The year 2014 was considered the warmest year on record for the world, according to three different sources (Japan, NASA, and NOAA). Meanwhile, the Corn Belt experienced the 15th coldest year on record. How can that be?
First of all, here is how 2014 ranked state by state. Many of the Corn Belt states were much below normal, including the three “I” states – Iowa, Illinois, and Indiana as well as Missouri, Michigan, and Wisconsin. It was the 6th coldest year on record for Illinois and in the top 10% for the other states mentioned. The rest of the Corn Belt was below normal as well. Taken together, this was the 15th coldest year on record for the Corn Belt.
National Temperature rankings. NOAA National Climatic Data Center http://www.ncdc.noaa.gov/sotc/national/2014/13
The late cold snap in December changed what could have been a rather historic situation, one where average December temperatures were actually warmer than November temperatures. Data is gradually coming in completing the data for the month of December. The much colder than average temperatures over the after Christmas have helped to bring down the December averages to close to, but generally slightly cooler than November overall.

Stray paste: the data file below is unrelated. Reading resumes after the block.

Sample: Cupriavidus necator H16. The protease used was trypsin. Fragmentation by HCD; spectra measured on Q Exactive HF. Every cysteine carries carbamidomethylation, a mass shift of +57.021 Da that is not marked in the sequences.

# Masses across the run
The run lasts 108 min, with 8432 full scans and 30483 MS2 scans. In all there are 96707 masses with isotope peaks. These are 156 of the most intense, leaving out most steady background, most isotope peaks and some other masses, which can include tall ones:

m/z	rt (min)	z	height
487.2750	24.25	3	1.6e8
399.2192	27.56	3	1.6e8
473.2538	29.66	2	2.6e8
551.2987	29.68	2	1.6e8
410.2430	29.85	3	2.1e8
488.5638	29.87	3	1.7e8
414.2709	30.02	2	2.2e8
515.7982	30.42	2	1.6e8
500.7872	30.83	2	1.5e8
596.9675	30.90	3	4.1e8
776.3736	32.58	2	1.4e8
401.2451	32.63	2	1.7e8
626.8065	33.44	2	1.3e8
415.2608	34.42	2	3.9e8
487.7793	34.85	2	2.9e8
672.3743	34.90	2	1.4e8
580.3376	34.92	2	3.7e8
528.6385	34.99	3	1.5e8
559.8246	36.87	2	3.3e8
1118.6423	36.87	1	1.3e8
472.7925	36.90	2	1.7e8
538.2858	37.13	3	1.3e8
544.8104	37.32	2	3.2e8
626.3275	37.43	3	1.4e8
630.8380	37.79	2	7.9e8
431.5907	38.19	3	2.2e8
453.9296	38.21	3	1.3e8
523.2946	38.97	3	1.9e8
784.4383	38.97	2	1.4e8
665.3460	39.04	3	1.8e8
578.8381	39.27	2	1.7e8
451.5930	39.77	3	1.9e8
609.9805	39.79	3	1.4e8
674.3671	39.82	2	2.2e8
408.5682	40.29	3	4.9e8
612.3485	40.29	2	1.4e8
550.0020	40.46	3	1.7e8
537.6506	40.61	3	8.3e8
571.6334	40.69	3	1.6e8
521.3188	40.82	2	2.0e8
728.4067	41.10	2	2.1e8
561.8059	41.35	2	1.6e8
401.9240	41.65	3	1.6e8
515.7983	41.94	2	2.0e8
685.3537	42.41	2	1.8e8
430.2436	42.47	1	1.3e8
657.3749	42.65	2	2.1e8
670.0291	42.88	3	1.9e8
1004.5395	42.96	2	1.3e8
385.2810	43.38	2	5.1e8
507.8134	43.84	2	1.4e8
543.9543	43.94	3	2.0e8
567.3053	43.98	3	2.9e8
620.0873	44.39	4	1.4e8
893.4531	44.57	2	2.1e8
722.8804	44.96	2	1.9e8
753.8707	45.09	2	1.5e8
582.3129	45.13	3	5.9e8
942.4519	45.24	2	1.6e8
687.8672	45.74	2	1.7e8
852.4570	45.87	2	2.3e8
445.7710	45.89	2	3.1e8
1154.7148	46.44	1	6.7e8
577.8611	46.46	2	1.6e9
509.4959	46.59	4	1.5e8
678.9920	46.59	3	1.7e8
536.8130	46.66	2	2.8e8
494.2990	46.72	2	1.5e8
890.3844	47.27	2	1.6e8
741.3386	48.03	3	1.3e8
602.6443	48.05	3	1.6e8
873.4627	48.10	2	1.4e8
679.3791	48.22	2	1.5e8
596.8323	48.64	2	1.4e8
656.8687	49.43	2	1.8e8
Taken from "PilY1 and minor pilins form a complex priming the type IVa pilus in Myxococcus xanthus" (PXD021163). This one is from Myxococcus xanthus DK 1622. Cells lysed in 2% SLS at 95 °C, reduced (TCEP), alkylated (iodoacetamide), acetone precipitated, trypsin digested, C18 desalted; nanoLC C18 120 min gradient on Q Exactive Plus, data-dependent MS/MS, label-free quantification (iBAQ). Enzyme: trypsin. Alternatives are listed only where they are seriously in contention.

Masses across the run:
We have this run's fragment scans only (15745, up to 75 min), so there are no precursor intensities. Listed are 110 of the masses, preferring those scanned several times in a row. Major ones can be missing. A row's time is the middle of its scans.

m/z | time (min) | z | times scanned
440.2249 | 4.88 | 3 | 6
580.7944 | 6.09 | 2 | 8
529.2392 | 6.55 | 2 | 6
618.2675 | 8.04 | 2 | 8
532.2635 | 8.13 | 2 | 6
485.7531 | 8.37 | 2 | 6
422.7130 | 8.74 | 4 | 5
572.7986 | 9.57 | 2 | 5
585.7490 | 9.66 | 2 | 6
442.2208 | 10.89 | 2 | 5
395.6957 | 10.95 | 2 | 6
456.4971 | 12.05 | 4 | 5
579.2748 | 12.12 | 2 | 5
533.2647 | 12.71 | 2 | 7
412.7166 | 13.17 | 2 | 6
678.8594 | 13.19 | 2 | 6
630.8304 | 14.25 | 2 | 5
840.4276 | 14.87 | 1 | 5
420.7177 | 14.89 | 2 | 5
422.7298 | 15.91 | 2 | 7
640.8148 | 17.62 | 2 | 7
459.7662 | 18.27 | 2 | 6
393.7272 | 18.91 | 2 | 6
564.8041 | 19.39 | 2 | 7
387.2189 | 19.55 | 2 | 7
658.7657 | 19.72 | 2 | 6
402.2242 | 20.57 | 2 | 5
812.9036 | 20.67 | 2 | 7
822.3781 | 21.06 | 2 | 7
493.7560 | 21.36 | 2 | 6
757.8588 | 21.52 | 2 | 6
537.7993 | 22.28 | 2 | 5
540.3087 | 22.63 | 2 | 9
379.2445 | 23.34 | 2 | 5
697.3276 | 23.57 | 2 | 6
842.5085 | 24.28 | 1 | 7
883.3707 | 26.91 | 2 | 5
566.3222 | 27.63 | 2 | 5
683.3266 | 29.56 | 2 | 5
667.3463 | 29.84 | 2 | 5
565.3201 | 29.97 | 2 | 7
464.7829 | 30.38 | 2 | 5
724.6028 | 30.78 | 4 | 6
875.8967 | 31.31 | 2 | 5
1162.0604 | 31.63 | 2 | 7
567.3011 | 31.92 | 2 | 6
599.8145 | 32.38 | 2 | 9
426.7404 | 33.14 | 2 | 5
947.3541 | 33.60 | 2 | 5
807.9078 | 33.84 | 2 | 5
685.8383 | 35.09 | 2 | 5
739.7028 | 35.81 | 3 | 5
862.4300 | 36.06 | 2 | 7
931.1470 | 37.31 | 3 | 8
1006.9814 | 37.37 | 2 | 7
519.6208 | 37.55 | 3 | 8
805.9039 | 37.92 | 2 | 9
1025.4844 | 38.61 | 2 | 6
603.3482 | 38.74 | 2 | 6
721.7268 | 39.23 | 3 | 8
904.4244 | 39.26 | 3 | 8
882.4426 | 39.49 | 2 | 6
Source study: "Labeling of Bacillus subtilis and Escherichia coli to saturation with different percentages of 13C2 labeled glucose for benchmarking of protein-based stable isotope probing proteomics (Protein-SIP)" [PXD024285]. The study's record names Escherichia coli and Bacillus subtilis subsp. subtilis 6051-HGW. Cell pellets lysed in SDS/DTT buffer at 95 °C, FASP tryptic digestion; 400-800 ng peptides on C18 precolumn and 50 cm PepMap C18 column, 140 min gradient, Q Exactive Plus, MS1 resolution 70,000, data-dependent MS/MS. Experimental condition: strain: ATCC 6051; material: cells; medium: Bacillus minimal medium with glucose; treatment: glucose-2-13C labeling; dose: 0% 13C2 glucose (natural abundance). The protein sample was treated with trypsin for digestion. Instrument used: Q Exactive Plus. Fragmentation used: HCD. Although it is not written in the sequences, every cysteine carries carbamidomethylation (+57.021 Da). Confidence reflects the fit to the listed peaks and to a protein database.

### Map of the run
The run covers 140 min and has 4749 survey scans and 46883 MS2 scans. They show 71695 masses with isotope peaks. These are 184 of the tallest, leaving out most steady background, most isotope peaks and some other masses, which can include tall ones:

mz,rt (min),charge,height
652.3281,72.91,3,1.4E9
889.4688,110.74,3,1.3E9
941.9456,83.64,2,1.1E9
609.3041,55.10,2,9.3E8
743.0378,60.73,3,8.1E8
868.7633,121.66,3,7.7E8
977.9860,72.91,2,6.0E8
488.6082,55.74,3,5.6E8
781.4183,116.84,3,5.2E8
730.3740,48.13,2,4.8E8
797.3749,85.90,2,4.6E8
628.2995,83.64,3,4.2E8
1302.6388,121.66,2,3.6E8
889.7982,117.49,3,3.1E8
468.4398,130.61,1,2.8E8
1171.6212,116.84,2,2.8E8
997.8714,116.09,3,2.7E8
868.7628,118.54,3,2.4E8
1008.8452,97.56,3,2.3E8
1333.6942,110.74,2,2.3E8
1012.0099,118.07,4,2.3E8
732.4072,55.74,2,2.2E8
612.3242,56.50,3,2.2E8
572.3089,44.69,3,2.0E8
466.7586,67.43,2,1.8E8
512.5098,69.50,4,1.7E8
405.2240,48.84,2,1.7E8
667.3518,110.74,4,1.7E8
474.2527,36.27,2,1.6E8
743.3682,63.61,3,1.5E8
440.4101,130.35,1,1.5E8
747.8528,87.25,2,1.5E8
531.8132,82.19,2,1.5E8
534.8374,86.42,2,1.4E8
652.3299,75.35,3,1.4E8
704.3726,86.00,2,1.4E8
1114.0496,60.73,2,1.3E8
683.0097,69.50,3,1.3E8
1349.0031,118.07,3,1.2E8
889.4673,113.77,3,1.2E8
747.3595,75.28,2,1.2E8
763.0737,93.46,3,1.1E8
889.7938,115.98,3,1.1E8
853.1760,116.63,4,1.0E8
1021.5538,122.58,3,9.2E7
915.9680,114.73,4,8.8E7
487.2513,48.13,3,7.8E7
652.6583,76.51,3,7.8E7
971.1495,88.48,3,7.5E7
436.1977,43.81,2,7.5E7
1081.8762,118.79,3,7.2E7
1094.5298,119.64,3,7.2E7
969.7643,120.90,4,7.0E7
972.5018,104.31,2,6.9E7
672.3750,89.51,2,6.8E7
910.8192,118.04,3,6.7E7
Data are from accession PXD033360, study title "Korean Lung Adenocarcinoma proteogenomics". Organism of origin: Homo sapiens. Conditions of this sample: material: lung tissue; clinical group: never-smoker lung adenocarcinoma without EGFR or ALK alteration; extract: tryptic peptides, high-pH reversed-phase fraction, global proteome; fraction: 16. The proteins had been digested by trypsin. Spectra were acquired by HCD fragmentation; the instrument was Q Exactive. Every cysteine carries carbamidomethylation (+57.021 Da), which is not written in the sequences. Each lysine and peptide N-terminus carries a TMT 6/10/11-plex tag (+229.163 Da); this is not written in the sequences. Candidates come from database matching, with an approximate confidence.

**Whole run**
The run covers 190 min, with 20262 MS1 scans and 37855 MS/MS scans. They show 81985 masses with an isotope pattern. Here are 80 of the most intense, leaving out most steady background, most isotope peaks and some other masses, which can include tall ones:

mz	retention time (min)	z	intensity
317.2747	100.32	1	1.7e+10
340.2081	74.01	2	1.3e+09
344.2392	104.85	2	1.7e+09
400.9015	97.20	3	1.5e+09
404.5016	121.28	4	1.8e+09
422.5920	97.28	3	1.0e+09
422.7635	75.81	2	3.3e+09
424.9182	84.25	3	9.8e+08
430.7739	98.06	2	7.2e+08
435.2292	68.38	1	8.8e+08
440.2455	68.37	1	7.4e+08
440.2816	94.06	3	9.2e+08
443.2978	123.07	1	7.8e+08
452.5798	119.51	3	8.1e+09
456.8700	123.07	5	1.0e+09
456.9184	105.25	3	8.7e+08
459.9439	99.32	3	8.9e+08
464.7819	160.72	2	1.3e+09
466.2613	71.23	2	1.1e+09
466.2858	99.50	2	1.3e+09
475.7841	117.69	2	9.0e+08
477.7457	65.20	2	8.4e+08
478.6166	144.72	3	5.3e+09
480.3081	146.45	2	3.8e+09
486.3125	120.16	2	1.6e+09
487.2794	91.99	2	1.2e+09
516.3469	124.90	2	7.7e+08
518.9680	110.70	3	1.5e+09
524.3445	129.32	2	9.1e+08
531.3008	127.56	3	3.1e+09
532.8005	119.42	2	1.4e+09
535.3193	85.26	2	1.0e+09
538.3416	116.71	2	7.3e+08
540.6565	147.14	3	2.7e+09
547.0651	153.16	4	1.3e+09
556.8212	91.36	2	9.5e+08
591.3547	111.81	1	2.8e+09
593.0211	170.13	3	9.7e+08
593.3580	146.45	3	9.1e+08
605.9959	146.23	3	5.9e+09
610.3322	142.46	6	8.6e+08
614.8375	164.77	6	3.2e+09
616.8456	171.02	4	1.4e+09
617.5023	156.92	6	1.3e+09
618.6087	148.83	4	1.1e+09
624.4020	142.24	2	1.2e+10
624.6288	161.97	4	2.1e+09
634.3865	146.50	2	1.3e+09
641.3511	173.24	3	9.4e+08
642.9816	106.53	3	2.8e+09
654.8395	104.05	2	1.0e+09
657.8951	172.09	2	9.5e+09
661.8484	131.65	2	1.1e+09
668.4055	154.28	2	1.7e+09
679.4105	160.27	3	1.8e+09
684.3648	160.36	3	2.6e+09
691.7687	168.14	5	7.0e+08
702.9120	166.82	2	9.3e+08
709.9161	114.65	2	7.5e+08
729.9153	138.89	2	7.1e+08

To review what happened over the last two months, November started quite warm, but turned very cold in the middle of the month setting a large number of temperature records as sub-0 F temperatures showed up across parts of the Corn Belt mush earlier than usual. November ended at 6-10 F below average. The cold carried on into the first part of December when a sharp change occurred with very warm temperatures across the Corn Belt in December with most of the Upper Midwest 4-8 F above average. See attached images.
Final data are still being accumulated. Most of the stations around the Midwest and northern plains were within a couple degrees between the two months. The large majority of stations ended up slightly colder in December than November. But a few stations largely in northern areas ended up warmer in December than November.
How odd is this situation? First we have to look at climatology. There is a range of results across the Corn Belt comparing averages for the two months. But generally the average difference between November and December is 10-14 F. So that they are even close show the oddity of the event with November that cold and December that warm.
Has it ever happened? In some locations, no. But we can go back to a couple years and find a number of stations where it has happened, 1896 and 1959. Many stations have both of these with more showing the situation in 1959.
Enjoy the little bit of climatic history.